The other large scale mass re-centralisation this Government has embarked on is the merger of 16 regional polytechnics and the nationalisation of the industry training sector into the New Zealand Institute of Skills and Technology. The signs there are not auspicious.
The only visible thing the new entity has done to date is build an expensive new bureaucracy over the top of the old one.
It has employed seven top staff in the corporate suite who split more than $2.3 million in salaries between them, while chief executives around the country have been offered third-tier roles which many are refusing because they no longer make decisions about how their organisations serve their regions.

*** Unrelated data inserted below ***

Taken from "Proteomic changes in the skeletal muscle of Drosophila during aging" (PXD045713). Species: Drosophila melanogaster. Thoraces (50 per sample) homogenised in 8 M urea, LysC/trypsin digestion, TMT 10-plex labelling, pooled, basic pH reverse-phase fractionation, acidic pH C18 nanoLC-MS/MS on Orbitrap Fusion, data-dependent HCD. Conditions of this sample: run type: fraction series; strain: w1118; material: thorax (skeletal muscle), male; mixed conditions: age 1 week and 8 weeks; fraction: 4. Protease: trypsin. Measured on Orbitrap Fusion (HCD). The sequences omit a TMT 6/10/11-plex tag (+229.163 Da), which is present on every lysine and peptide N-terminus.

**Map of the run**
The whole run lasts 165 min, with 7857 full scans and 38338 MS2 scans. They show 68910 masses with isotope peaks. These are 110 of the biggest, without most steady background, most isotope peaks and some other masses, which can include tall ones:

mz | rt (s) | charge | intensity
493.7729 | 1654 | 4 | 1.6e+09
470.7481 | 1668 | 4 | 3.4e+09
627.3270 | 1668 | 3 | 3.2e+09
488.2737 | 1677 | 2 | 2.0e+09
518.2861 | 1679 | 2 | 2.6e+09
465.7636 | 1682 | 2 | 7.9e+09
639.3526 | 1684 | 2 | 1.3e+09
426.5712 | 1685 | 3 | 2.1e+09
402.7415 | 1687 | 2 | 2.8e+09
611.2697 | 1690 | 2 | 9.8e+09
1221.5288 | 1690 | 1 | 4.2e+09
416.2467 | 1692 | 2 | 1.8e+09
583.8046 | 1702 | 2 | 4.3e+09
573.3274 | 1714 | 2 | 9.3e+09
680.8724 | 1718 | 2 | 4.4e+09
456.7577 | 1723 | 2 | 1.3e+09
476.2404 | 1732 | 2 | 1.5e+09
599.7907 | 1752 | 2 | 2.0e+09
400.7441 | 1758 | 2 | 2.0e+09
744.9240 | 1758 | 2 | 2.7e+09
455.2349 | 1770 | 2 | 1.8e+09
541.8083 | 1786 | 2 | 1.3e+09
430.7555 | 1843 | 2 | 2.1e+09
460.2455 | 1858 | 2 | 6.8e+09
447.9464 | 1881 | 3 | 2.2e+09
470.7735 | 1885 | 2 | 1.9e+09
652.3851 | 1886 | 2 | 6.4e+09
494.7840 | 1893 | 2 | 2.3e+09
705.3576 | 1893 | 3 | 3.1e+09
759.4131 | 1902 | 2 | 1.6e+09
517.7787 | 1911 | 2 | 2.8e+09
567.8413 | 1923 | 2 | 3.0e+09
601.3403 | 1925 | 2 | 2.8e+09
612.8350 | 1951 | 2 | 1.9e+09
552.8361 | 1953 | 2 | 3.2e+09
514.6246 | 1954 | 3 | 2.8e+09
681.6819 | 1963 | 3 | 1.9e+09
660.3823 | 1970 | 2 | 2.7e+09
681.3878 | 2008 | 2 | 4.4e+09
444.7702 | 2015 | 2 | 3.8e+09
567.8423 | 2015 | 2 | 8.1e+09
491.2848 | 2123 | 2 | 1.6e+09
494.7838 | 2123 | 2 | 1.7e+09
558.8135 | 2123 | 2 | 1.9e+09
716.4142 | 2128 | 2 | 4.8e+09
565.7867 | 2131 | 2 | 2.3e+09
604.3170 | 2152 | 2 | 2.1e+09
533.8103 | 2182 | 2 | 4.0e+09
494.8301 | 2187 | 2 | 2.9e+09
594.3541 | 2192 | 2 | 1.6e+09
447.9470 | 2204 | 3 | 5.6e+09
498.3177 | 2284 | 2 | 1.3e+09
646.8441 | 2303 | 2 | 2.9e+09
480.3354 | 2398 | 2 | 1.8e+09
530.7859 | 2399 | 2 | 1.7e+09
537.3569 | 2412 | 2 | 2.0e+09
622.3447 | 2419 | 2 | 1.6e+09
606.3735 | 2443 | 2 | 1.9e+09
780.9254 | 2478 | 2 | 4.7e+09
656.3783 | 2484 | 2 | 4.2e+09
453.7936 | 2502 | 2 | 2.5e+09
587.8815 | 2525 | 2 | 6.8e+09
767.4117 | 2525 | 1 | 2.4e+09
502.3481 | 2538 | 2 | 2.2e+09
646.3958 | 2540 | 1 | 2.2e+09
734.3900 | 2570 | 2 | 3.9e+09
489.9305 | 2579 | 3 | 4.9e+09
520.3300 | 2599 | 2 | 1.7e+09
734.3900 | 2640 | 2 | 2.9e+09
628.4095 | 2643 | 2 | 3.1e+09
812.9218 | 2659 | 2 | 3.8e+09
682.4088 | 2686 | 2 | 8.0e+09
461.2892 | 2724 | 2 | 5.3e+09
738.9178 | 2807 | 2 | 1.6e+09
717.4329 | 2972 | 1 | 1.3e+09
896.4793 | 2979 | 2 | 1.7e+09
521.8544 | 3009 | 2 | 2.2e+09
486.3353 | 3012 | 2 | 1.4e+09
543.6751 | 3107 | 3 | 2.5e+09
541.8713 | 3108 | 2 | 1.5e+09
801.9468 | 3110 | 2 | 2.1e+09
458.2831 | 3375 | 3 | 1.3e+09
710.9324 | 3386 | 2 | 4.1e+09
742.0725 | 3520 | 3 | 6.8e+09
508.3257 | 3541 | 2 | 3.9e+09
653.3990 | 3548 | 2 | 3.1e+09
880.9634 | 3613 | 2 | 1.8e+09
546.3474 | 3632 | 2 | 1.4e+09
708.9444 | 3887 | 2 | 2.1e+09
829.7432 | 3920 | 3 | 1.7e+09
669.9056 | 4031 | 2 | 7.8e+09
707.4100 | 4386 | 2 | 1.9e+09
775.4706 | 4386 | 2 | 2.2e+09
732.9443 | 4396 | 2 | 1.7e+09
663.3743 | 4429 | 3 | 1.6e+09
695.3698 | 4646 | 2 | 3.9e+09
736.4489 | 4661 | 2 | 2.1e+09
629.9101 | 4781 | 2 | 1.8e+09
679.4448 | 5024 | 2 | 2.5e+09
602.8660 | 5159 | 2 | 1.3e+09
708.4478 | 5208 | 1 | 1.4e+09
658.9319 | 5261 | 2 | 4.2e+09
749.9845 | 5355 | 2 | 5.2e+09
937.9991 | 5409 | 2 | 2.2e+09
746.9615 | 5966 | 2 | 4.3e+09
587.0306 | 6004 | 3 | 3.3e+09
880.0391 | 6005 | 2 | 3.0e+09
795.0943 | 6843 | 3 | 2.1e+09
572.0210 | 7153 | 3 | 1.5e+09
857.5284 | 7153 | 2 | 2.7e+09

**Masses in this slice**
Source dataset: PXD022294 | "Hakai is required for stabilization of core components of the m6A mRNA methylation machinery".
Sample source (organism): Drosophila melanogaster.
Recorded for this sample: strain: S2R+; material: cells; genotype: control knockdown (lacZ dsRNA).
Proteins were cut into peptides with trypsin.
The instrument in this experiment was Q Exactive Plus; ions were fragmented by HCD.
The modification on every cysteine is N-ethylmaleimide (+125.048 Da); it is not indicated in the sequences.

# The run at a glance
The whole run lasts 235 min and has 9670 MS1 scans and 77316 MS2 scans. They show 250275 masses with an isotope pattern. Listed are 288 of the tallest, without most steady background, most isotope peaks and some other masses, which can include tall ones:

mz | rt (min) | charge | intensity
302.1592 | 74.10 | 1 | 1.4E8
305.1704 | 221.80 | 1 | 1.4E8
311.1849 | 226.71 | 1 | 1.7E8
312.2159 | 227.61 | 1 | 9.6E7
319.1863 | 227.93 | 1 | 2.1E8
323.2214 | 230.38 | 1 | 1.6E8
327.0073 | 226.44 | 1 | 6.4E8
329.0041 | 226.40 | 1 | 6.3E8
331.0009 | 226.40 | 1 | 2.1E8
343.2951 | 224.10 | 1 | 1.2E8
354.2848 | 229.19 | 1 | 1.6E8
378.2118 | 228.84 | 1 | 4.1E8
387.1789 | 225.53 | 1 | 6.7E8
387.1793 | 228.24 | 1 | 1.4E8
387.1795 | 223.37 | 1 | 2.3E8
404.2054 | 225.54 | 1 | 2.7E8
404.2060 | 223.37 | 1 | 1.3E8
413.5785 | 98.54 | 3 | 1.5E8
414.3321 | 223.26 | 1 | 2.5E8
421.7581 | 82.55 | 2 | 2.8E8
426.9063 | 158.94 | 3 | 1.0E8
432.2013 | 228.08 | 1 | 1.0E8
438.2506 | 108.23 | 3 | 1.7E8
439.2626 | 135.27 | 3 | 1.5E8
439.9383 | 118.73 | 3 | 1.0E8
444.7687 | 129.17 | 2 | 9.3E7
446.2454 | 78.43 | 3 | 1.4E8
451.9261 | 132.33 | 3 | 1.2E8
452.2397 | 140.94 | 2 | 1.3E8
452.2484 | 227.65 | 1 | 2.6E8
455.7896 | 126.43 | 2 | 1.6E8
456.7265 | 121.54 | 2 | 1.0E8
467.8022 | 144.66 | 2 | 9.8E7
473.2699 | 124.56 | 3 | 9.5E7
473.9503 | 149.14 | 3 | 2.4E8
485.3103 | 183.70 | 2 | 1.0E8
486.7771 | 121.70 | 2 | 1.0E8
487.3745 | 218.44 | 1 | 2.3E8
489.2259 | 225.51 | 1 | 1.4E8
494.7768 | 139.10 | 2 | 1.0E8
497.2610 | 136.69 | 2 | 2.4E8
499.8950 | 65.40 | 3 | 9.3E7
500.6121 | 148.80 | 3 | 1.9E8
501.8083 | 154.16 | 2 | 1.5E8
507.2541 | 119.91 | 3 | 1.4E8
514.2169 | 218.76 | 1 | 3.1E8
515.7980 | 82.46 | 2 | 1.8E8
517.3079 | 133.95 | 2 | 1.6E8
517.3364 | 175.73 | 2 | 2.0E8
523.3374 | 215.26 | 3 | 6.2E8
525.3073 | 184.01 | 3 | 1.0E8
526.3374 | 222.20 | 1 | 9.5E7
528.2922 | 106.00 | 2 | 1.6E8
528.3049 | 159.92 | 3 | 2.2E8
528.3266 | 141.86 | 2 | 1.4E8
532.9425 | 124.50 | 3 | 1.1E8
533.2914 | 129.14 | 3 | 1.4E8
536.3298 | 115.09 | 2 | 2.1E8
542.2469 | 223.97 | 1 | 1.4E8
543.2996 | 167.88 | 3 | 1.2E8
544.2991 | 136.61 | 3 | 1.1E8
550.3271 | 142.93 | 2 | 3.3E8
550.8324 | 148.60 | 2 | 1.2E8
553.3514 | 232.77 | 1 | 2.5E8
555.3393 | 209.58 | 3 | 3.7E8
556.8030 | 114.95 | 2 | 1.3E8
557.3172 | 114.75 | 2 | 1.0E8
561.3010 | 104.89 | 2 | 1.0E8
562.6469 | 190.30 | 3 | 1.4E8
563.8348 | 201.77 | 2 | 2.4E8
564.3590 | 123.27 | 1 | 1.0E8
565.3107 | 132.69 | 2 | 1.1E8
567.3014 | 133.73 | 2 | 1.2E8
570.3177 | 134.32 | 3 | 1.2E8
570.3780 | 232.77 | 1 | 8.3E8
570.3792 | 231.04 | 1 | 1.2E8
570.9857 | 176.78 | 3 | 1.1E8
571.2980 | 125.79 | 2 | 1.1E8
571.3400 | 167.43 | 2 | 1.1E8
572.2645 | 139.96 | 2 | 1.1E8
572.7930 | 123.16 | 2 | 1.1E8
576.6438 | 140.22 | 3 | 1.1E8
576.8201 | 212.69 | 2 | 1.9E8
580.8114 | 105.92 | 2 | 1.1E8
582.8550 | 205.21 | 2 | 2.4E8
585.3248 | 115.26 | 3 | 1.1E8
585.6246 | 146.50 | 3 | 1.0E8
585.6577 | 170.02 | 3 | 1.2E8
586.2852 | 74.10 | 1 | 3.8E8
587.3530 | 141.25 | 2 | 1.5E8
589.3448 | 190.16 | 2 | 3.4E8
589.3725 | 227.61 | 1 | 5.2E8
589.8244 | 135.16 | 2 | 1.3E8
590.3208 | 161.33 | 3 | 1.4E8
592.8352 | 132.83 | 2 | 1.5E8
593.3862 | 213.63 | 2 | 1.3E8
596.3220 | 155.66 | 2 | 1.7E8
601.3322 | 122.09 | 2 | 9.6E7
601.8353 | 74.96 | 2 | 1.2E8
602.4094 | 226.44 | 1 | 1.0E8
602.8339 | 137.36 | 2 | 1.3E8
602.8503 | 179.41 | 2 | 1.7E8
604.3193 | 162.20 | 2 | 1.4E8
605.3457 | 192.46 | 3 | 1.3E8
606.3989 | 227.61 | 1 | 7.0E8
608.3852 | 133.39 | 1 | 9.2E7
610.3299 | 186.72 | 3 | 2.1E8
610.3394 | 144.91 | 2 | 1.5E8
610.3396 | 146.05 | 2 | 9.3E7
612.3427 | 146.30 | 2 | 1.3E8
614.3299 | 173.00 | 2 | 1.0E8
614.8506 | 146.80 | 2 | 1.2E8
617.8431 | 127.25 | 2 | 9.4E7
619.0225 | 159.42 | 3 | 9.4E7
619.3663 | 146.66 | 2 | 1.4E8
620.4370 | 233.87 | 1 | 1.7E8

$121 million has been allocated just to re-organise these deckchairs, much of which will support the consultancy industry. Two years into the process, many stakeholders say there is no point engaging with the new national polytech because it is still "sorting itself out". It is around 8 per cent of the size of the planned health merger.
I'm not against structural change in health. Nor would I pretend everything is perfect. For a start, some of the smaller DHBs like the ones in Palmerston North and Wanganui, or Gisborne and Hawke's Bay, could be safely merged to create greater scale to better serve their communities. And it's crazy that Wellington and the Hutt Valley have two separate DHBs.
Board elections are an inordinate waste of time given how few people vote for them. Their chief achievement seems to be to help discourage people from participating in local council elections, with which they share a ballot paper.